Accordingly, an object of this invention is to provide a wide-angle mirror for mounting on a birdhouse for the purpose of frightening Starling birds and other bird species and encouraging the nesting of Purple Martin birds, which mirror contains at least one convex image-reflecting surface.

It is another object of this invention to provide a mirror assembly designed to prevent, or at least retard, the entry of Starling birds and some House Sparrows into Purple Martin birdhouses, which mirror assembly is characterized by a perch or rod adapted for attachment to a birdhouse at one end, and at the other end having a wide-angle, single or double convex mirror fixedly or rotatably attached to the perch, in order to secure the convex mirror in a desired position for viewing by the birds.

Another object of this invention is to provide a single or double convex mirror having a selected image-reflecting surface curvature, to retard Starlings from entering and nesting in Purple Martin birdhouses, which convex mirror is mounted in a frame and is characterized by a rod having a bracket adapted for attachment to the ledge of a birdhouse at one end and having a downwardly-extending end for suspending the frame in fixed or oscillating relationship.

Still another object of the invention is to provide one or more single or double convex, image-enlarging and/or image-distorting mirrors mounted in mirror frames, and an L-rod mount for mounting the mirrors to the birdhouse and retarding Starlings from nesting in the birdhouse, which mirror frames are color-coded to match the color of the birdhouse.

SUMMARY OF THE INVENTION

These and other objects of the invention are provided in one or more single or double convex mirrors for mounting on elongated perch rods on a birdhouse and scaring Starlings by their own reflection in the convex mirrors in order to exclude them from birdhouse, while simultaneously allowing Purple Martins to enter and nest in the birdhouse. In a first preferred embodiment of the invention, each convex mirror assembly is characterized by a support rod adapted for attachment to a birdhouse ledge at one end and the other end having an L-bend for receiving a mirror frame which mounts a single or double convex mirror. Each mirror may be attached to the perch rod by means of a swivel member or hook, or it may be fixed to the perch rod, as desired, and includes one or two convex, image-distorting, equal size-reflecting or size-enhancing reflecting surfaces, depending upon choice of curvature. The hook mount allows each mirror to oscillate responsive to air motion. In a most preferred embodiment, an L-rod which has one U-shaped mount end adapted for horizontal attachment to a birdhouse and the opposite support end extending 90 degrees downwardly in a vertical position, is used to suspend the single or double convex mirror from a hook fashioned in or attached to the downwardly-extending end.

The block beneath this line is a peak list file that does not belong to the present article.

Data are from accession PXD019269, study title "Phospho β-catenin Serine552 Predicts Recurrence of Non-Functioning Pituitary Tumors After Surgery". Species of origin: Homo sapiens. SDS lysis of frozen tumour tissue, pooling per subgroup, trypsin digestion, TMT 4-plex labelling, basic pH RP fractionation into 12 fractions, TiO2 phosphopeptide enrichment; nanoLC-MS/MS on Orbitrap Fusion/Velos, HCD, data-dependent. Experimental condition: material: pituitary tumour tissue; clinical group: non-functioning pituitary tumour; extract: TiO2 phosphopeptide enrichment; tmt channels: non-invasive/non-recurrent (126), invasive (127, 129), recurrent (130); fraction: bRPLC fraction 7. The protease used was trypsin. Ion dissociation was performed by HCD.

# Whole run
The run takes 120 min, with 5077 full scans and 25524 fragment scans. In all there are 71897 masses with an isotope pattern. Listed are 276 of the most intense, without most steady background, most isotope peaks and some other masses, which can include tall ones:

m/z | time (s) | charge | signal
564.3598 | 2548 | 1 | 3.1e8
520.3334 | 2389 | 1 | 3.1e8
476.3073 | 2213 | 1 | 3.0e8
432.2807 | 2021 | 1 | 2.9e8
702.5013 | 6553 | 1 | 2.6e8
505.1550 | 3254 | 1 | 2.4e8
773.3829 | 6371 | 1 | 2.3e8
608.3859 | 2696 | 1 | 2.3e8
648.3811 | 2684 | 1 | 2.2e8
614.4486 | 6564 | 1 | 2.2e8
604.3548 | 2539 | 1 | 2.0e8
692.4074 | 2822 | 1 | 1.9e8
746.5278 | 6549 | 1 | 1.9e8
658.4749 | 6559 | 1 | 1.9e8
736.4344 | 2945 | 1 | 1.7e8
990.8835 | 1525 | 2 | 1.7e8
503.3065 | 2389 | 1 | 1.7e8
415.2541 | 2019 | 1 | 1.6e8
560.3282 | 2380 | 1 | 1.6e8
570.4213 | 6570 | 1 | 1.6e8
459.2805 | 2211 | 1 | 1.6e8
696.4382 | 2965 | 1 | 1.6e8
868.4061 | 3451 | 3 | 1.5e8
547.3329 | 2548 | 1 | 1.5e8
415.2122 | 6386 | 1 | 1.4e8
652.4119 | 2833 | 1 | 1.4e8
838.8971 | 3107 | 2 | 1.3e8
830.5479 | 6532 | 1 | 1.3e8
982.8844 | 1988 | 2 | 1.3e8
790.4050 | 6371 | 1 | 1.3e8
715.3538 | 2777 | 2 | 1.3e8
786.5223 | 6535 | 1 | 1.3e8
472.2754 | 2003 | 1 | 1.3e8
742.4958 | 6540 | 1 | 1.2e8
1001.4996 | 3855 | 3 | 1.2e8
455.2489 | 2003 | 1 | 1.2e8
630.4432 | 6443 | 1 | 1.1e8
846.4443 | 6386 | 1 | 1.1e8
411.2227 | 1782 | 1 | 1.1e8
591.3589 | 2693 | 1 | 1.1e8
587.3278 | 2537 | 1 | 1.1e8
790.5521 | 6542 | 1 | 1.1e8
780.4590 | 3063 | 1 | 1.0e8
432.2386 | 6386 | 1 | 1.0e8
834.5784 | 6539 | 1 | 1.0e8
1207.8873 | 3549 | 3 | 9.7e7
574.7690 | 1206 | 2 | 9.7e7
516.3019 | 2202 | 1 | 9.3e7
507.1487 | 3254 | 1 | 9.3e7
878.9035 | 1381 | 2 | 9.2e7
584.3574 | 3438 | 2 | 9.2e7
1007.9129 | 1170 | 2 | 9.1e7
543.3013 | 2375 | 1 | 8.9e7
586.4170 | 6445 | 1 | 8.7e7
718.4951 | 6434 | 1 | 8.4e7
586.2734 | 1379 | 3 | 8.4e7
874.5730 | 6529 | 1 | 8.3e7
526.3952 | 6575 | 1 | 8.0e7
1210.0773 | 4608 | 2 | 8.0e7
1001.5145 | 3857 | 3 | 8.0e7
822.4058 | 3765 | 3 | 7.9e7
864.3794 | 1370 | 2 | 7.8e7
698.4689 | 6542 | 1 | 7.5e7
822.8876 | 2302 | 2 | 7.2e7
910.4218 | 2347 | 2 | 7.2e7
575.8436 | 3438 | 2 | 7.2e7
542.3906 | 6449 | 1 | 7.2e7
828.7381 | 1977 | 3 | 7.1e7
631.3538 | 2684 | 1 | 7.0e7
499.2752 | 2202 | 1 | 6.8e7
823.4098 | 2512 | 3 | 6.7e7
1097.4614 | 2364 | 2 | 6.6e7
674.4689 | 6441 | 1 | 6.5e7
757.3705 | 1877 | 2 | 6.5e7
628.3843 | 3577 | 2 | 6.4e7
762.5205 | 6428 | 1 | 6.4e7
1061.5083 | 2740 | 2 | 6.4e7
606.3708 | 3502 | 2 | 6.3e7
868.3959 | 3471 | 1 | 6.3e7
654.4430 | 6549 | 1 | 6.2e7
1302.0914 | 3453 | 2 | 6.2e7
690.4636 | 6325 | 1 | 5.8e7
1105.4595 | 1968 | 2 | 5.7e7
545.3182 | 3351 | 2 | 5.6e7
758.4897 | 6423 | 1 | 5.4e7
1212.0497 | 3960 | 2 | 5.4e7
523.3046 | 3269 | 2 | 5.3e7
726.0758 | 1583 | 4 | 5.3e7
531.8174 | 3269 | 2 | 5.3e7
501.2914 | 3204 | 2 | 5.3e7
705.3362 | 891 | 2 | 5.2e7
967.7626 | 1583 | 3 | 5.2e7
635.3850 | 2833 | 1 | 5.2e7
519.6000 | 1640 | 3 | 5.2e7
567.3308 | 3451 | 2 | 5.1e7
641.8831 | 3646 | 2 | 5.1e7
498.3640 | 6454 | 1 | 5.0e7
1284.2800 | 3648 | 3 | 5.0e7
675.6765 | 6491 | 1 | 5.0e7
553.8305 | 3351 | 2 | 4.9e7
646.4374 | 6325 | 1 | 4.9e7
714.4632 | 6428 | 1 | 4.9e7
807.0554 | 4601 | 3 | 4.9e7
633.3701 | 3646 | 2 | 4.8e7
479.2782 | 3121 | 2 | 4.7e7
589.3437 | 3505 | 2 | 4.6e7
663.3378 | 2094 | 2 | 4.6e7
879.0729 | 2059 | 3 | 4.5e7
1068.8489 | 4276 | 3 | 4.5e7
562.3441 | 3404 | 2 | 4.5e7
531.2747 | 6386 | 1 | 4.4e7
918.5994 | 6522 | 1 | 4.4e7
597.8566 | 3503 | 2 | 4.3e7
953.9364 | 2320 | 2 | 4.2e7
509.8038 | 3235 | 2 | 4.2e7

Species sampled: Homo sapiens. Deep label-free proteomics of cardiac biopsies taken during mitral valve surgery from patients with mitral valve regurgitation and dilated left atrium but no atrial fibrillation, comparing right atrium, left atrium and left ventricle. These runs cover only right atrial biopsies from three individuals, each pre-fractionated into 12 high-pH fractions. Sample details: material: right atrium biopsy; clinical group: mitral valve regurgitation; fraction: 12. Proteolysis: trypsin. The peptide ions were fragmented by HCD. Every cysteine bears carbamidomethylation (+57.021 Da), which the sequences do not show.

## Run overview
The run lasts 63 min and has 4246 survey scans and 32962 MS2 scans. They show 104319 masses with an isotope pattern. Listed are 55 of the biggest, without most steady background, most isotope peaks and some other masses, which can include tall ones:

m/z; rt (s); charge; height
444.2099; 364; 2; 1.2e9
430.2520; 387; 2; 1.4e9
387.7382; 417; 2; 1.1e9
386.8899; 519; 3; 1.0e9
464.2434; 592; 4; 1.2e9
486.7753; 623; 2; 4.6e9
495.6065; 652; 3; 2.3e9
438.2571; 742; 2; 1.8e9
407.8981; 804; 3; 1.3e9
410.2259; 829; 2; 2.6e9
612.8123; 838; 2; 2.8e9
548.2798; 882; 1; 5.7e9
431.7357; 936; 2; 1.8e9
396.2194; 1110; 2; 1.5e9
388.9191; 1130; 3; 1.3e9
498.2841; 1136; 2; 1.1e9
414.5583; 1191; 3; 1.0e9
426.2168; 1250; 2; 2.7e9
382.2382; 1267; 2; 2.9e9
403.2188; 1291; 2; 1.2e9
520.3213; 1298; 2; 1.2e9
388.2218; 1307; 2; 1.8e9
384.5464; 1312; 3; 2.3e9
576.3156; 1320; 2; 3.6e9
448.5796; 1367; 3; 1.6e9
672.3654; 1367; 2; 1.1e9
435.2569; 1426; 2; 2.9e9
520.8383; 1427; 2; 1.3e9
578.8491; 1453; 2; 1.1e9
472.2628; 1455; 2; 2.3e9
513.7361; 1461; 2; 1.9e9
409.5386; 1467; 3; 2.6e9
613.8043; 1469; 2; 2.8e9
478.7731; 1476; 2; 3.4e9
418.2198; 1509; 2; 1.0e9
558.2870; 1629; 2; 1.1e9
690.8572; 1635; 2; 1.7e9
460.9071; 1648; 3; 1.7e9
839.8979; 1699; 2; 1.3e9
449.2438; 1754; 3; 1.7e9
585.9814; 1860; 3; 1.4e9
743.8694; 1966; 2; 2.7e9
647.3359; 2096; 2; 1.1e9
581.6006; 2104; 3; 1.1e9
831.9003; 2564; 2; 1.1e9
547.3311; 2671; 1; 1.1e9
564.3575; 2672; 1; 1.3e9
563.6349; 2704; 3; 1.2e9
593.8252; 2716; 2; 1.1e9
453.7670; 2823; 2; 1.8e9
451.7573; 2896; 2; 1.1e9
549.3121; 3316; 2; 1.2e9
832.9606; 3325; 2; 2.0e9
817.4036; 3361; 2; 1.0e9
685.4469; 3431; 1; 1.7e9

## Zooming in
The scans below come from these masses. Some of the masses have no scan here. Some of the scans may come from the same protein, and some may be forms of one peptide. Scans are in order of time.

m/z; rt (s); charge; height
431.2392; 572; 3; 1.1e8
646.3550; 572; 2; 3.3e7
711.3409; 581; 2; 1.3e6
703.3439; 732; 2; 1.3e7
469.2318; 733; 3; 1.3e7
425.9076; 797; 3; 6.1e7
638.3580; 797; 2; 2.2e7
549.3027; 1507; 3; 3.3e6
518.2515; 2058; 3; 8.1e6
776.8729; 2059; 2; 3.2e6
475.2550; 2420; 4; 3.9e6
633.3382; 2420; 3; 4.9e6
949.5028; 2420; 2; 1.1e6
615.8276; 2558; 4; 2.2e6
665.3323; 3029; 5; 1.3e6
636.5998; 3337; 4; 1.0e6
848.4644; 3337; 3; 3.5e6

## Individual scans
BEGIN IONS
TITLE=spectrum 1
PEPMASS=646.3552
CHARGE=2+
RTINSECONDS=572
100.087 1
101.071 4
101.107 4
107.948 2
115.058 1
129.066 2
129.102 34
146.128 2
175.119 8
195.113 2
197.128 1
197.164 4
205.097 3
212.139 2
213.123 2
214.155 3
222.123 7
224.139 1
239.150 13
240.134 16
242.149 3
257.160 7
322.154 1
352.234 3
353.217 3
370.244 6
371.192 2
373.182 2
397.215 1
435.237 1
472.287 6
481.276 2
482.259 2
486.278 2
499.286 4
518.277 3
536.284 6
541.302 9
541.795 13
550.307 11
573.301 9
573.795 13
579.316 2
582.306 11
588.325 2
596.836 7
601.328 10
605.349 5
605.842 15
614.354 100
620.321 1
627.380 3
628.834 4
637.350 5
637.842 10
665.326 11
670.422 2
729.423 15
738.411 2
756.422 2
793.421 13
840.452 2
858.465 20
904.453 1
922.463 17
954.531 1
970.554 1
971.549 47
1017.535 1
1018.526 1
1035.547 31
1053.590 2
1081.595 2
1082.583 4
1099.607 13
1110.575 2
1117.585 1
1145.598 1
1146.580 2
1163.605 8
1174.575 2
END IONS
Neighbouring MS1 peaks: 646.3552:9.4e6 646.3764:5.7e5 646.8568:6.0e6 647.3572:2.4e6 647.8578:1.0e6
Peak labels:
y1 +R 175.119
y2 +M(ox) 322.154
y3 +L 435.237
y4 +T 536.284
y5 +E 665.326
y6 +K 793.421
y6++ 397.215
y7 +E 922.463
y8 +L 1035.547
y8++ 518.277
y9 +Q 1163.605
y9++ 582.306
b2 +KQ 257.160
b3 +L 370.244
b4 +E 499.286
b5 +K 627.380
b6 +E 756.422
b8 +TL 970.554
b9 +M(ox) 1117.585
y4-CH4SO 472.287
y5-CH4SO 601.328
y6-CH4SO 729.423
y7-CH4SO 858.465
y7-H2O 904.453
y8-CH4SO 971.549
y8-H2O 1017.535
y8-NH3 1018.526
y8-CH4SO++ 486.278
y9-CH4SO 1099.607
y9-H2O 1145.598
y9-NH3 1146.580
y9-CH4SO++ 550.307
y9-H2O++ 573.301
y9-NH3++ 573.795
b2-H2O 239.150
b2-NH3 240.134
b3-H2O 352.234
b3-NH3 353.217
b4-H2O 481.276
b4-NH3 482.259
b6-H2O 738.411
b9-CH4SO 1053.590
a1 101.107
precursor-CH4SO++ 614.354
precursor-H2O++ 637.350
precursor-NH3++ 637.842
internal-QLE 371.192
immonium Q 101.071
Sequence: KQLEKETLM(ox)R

BRIEF DESCRIPTION OF THE DRAWING

The invention will be better understood by reference to the accompanying drawing, wherein:

FIG. 1 perspective view of a Purple Martin birdhouse which receives and mounts preferred embodiments of the mirror assemblies and mirrors of this invention;

FIG. 2 is a perspective view of a single convex mirror and frame component illustrated in FIG. 1;

FIG. 3 is a sectional view of the single convex mirror and frame taken along line 3--3 FIG. 2;

FIG. 4 a side view of a double convex mirror and mirror frame component illustrated in FIG. 1;

FIG.5 is a side view of a preferred L-shaped, mirror-supporting perch rod mounted to the birdhouse by means of a bracket, as illustrated in FIG. 1;

FIG. 6 is a top view, partially in section, of the support end of the perch rod and bracket illustrated in FIGS. 1 and 5; and

FIG. 7 is a sectional view of the support end of the perch rod and bracket illustrated in FIGS. 1, 5 and 6.

DESCRIPTION OF THE PREFERRED EMBODIMENTS

Referring initially to FIG. 1 of the drawing, two variations of the wide angle mirror for birdhouses of this invention are generally illustrated mounted to a birdhouse 1 having a slanting roof 2, a top ledge 3, bottom ledge 3a and birdhouse walls 5, provided withsspaced access holes 4 for receiving Purple Martin birds. The interior (not illustrated) of the birdhouse 1 is subdivided into individual compartments accessed by the access holes 4, respectively, to accommodate several birds during the hatching process. The birdhouse 1 is supported vertically by a pole 6 and the wide angle mirrors are characterized by single convex mirrors 26 and double convex mirrors 28, respectively. The single convex mirrors 26 and the double convex mirrors 28 are each suspended outwardly from the top ledge 3 and the bottom ledge 3a, respectively, of the birdhouse 1 by means of an L-shaped perch rod 14, characterized by an elongated mount leg 20, provided with a perch rod bend 27 in the extending end thereof, to define a mirror leg 19. Each of the mount legs 20 of the respective L-shaped perch rods 14 are further shaped at the mount end to define a mount leg loop 22, in order to receive a "double-S" bracket 21, which is secured to the wooden top ledge 3 and bottom ledge 3a, by means of a screw 32, as hereinafter further described.